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Artisan Spotlight: Diego Ravinal

Diego

Diego


Everything old is new again, right? At its best, fashion takes classics that have been around for ages, and spins them into something new right before our eyes. Oscar de la Renta, Rachel Roy, Nicole Miller, and several other designers showed pearls for Spring 2014, but these weren’t your granny’s pearls. While pearls have an elegant, classic aesthetic, they take on a cool, young edge when mixed with more casual pieces. Continue reading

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Fair Trade Principles: No Forced or Child Labor

children4It might surprise you to learn that there are more people enslaved today than there were at the height of the U.S. slave industry — more than at any other time in human history. Although it is difficult to track, since human trafficking is a hidden business, the Walk Free Foundation estimates that there are over 29 million people being held in slavery across the globe today.  Slavery is defined as being forced to work through fraud, threat of violence, for no pay. Continue reading

By HugoMon (Own work) [CC-BY-SA-3.0 (http://creativecommons.org/licenses/by-sa/3.0) or GFDL (http://www.gnu.org/copyleft/fdl.html)], via Wikimedia Commons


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The Sacred Grain

maize1The culture that brought us chocolate and guacamole is also the basis of Guatemalan cuisine. Mayan foodways reign supreme in Guatemala in traditional foods such as corn, beans, and chilis, although there is also a clear European influence. Rice, for example, now a staple of Guatemalan meals, was introduced by the Spanish during their rule which began in the 1500s. Before that, maize was the main crop, and it is still seen at almost every meal in the form of the ever present corn tortilla. Mayans first cultivated corn around 2500 BC; in fact, it was corn that helped form the great civilization when the formerly nomadic people began to settle in order to tend their crops. Continue reading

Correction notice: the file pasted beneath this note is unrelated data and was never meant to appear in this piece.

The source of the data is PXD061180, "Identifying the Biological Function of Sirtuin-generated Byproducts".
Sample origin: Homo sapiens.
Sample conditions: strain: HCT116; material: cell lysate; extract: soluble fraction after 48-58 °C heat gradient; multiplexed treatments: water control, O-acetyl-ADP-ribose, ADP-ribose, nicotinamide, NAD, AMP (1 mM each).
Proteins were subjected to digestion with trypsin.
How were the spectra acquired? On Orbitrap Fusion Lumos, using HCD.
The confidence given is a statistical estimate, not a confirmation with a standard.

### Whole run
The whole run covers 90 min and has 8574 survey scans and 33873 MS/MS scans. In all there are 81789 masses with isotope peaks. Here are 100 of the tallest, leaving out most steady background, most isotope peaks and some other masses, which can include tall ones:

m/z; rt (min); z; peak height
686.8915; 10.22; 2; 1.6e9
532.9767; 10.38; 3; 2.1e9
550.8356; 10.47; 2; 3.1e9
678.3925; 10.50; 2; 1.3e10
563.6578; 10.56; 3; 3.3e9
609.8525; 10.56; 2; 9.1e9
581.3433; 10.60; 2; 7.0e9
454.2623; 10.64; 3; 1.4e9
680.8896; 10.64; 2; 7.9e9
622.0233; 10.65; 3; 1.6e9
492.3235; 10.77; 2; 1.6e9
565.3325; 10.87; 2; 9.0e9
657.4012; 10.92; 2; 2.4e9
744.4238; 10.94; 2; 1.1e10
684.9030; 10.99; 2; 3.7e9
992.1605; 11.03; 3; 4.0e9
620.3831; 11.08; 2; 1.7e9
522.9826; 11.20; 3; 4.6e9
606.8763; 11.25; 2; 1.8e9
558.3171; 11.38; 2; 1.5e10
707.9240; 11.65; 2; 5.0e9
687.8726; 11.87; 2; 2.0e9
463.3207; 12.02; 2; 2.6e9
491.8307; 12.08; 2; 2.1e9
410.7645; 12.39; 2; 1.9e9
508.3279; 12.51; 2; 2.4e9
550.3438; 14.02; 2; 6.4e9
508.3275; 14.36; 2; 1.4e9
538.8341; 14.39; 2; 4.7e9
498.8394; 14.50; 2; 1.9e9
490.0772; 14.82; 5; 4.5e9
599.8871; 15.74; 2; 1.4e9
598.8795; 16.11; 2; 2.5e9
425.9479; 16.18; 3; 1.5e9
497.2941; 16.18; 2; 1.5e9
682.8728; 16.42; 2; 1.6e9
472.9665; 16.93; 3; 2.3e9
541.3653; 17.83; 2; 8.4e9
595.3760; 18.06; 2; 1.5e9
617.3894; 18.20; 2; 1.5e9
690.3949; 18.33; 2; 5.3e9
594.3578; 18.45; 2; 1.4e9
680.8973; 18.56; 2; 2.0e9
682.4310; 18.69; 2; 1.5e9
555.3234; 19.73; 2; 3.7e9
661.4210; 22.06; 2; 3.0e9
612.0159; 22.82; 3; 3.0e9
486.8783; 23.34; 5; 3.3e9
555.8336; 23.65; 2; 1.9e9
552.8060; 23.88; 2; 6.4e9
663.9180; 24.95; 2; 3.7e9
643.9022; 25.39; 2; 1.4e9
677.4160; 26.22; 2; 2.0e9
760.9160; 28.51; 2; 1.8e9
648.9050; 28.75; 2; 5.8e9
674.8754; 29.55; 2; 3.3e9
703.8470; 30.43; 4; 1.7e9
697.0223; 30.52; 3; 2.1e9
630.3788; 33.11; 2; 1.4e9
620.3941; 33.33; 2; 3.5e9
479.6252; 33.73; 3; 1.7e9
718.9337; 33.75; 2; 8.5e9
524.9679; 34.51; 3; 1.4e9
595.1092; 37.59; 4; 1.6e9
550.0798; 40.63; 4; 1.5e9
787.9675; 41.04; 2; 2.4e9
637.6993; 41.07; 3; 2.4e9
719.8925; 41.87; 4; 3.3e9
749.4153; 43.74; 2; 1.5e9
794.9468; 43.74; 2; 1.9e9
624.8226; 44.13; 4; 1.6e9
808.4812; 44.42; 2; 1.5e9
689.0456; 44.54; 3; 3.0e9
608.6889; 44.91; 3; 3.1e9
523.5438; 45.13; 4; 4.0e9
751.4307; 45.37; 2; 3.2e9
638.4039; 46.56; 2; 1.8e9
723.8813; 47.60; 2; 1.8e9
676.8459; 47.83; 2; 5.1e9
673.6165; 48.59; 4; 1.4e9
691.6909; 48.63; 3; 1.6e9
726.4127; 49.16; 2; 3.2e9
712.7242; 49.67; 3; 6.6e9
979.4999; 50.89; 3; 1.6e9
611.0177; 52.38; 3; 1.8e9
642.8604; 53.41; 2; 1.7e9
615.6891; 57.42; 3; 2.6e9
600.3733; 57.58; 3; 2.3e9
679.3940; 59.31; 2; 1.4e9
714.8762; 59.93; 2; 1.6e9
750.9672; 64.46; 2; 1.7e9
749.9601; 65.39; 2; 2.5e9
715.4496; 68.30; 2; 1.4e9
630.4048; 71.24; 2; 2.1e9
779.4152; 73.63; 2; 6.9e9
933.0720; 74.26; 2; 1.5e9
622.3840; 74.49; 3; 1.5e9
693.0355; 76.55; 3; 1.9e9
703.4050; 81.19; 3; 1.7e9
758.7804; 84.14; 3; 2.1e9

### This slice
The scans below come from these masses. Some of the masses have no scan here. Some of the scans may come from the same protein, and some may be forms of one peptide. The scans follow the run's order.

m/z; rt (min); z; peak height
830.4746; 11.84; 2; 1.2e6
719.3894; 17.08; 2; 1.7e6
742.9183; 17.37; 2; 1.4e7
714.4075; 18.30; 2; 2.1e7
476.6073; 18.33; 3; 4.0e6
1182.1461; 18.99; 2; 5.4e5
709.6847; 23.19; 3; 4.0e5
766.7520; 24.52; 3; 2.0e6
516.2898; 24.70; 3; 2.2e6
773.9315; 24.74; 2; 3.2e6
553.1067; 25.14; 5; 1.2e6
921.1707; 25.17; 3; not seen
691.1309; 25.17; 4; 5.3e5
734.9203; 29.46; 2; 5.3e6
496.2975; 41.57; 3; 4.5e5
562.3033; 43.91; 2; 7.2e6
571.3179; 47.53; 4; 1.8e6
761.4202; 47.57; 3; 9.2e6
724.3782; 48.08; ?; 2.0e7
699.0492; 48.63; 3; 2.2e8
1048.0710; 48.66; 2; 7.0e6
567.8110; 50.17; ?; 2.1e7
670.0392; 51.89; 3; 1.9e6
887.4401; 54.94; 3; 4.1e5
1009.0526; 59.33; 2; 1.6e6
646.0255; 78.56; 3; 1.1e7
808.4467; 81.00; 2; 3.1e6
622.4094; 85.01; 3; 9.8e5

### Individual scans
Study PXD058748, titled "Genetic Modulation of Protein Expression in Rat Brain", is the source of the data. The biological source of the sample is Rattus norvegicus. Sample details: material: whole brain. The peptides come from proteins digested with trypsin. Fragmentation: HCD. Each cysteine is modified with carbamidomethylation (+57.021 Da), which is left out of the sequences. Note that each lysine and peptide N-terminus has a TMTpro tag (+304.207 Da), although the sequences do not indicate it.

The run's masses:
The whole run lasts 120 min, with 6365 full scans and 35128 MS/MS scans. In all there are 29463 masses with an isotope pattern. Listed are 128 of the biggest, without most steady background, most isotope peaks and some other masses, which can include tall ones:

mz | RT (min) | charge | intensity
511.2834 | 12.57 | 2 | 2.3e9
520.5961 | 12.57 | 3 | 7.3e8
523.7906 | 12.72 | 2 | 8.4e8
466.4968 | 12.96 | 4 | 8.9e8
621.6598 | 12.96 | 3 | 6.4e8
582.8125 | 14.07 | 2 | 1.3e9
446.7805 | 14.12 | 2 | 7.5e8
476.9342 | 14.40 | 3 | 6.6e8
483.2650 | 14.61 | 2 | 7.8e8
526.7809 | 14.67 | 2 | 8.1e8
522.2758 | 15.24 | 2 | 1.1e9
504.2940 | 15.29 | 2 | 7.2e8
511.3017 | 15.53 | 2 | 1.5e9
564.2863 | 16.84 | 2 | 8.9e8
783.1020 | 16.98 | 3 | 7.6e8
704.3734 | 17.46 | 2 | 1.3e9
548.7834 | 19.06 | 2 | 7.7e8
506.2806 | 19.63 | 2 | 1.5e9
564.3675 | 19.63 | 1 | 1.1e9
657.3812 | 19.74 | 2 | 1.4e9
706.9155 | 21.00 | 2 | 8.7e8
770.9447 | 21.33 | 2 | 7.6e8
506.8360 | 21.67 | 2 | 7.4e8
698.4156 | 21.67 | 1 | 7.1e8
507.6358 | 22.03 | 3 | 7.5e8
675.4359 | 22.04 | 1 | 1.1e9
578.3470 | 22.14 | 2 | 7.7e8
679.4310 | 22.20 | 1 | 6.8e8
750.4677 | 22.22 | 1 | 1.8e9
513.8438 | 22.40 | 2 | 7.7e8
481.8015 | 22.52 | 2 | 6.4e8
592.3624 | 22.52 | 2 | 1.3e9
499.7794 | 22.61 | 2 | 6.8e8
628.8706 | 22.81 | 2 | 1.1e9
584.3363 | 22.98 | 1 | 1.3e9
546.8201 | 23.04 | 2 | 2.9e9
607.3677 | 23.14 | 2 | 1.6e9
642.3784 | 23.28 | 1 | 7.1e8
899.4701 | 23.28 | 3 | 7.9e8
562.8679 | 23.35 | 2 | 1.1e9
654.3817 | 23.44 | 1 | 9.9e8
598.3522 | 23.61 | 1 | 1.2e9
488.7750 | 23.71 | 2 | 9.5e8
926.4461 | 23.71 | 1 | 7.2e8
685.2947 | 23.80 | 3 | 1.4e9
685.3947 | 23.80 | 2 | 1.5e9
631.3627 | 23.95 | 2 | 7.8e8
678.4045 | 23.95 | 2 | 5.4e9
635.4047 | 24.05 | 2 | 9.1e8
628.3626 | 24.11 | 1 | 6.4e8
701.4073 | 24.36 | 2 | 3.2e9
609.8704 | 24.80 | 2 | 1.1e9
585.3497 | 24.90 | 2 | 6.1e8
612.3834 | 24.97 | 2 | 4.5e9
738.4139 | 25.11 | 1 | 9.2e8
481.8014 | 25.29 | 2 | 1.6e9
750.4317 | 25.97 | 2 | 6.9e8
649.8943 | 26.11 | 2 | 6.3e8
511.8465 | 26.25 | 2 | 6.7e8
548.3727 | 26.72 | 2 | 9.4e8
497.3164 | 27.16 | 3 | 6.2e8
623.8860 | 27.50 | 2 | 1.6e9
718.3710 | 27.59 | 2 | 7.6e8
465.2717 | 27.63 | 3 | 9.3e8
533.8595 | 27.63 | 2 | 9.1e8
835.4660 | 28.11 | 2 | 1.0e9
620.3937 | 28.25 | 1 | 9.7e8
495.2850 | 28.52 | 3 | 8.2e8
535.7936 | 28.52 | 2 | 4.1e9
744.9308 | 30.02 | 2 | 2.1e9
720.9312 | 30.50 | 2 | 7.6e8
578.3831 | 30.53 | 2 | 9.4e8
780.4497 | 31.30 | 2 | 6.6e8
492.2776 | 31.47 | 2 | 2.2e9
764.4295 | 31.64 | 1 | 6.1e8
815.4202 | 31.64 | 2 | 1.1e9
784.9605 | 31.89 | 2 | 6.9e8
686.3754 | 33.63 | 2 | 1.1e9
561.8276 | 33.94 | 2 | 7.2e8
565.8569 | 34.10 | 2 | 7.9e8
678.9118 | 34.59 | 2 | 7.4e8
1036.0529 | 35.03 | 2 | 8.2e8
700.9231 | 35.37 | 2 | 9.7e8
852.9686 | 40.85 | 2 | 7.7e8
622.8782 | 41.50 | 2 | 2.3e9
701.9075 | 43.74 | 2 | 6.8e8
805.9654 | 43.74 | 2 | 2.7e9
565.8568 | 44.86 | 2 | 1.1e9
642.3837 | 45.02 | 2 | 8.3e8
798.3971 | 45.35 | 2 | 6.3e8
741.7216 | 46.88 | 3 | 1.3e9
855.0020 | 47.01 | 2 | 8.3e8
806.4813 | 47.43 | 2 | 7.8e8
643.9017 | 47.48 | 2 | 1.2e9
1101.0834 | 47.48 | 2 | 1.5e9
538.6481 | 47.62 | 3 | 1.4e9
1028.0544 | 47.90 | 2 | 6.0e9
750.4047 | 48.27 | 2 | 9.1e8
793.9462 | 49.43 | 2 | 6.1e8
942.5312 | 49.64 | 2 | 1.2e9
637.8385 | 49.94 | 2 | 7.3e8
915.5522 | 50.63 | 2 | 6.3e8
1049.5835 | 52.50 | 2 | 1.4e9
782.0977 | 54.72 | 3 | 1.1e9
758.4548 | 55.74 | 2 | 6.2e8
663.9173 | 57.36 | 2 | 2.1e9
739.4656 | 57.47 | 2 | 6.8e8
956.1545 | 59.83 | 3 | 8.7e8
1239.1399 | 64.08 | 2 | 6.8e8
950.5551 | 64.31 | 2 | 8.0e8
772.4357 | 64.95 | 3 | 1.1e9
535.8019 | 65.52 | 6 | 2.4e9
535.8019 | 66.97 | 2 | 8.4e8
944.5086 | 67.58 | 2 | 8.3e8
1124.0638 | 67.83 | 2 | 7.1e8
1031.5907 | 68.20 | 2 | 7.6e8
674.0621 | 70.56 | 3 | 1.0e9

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Nutrition: Vital Support

nutritionAmong the many challenges faced by disadvantaged populations in Guatemala is that of providing adequate nutrition for themselves and their families. Guatemala has the fourth highest rate of chronic malnutrition in the world. The mainstay of the typical diet is based on corn (in the form of tortillas) and beans, and also includes sugar, cheese, eggs, meat and fresh fruits and vegetables. Although many Guatemalans enjoy the exceptional coffee grown in their country, it is typical a much weaker brew than that preferred in America and is usually served with plenty of sugar. The most impoverished people in Guatemala often subsist on a diet of just corn, beans, and fruit, which provides inadequate amounts of many nutrients, including amino acids and fat. Continue reading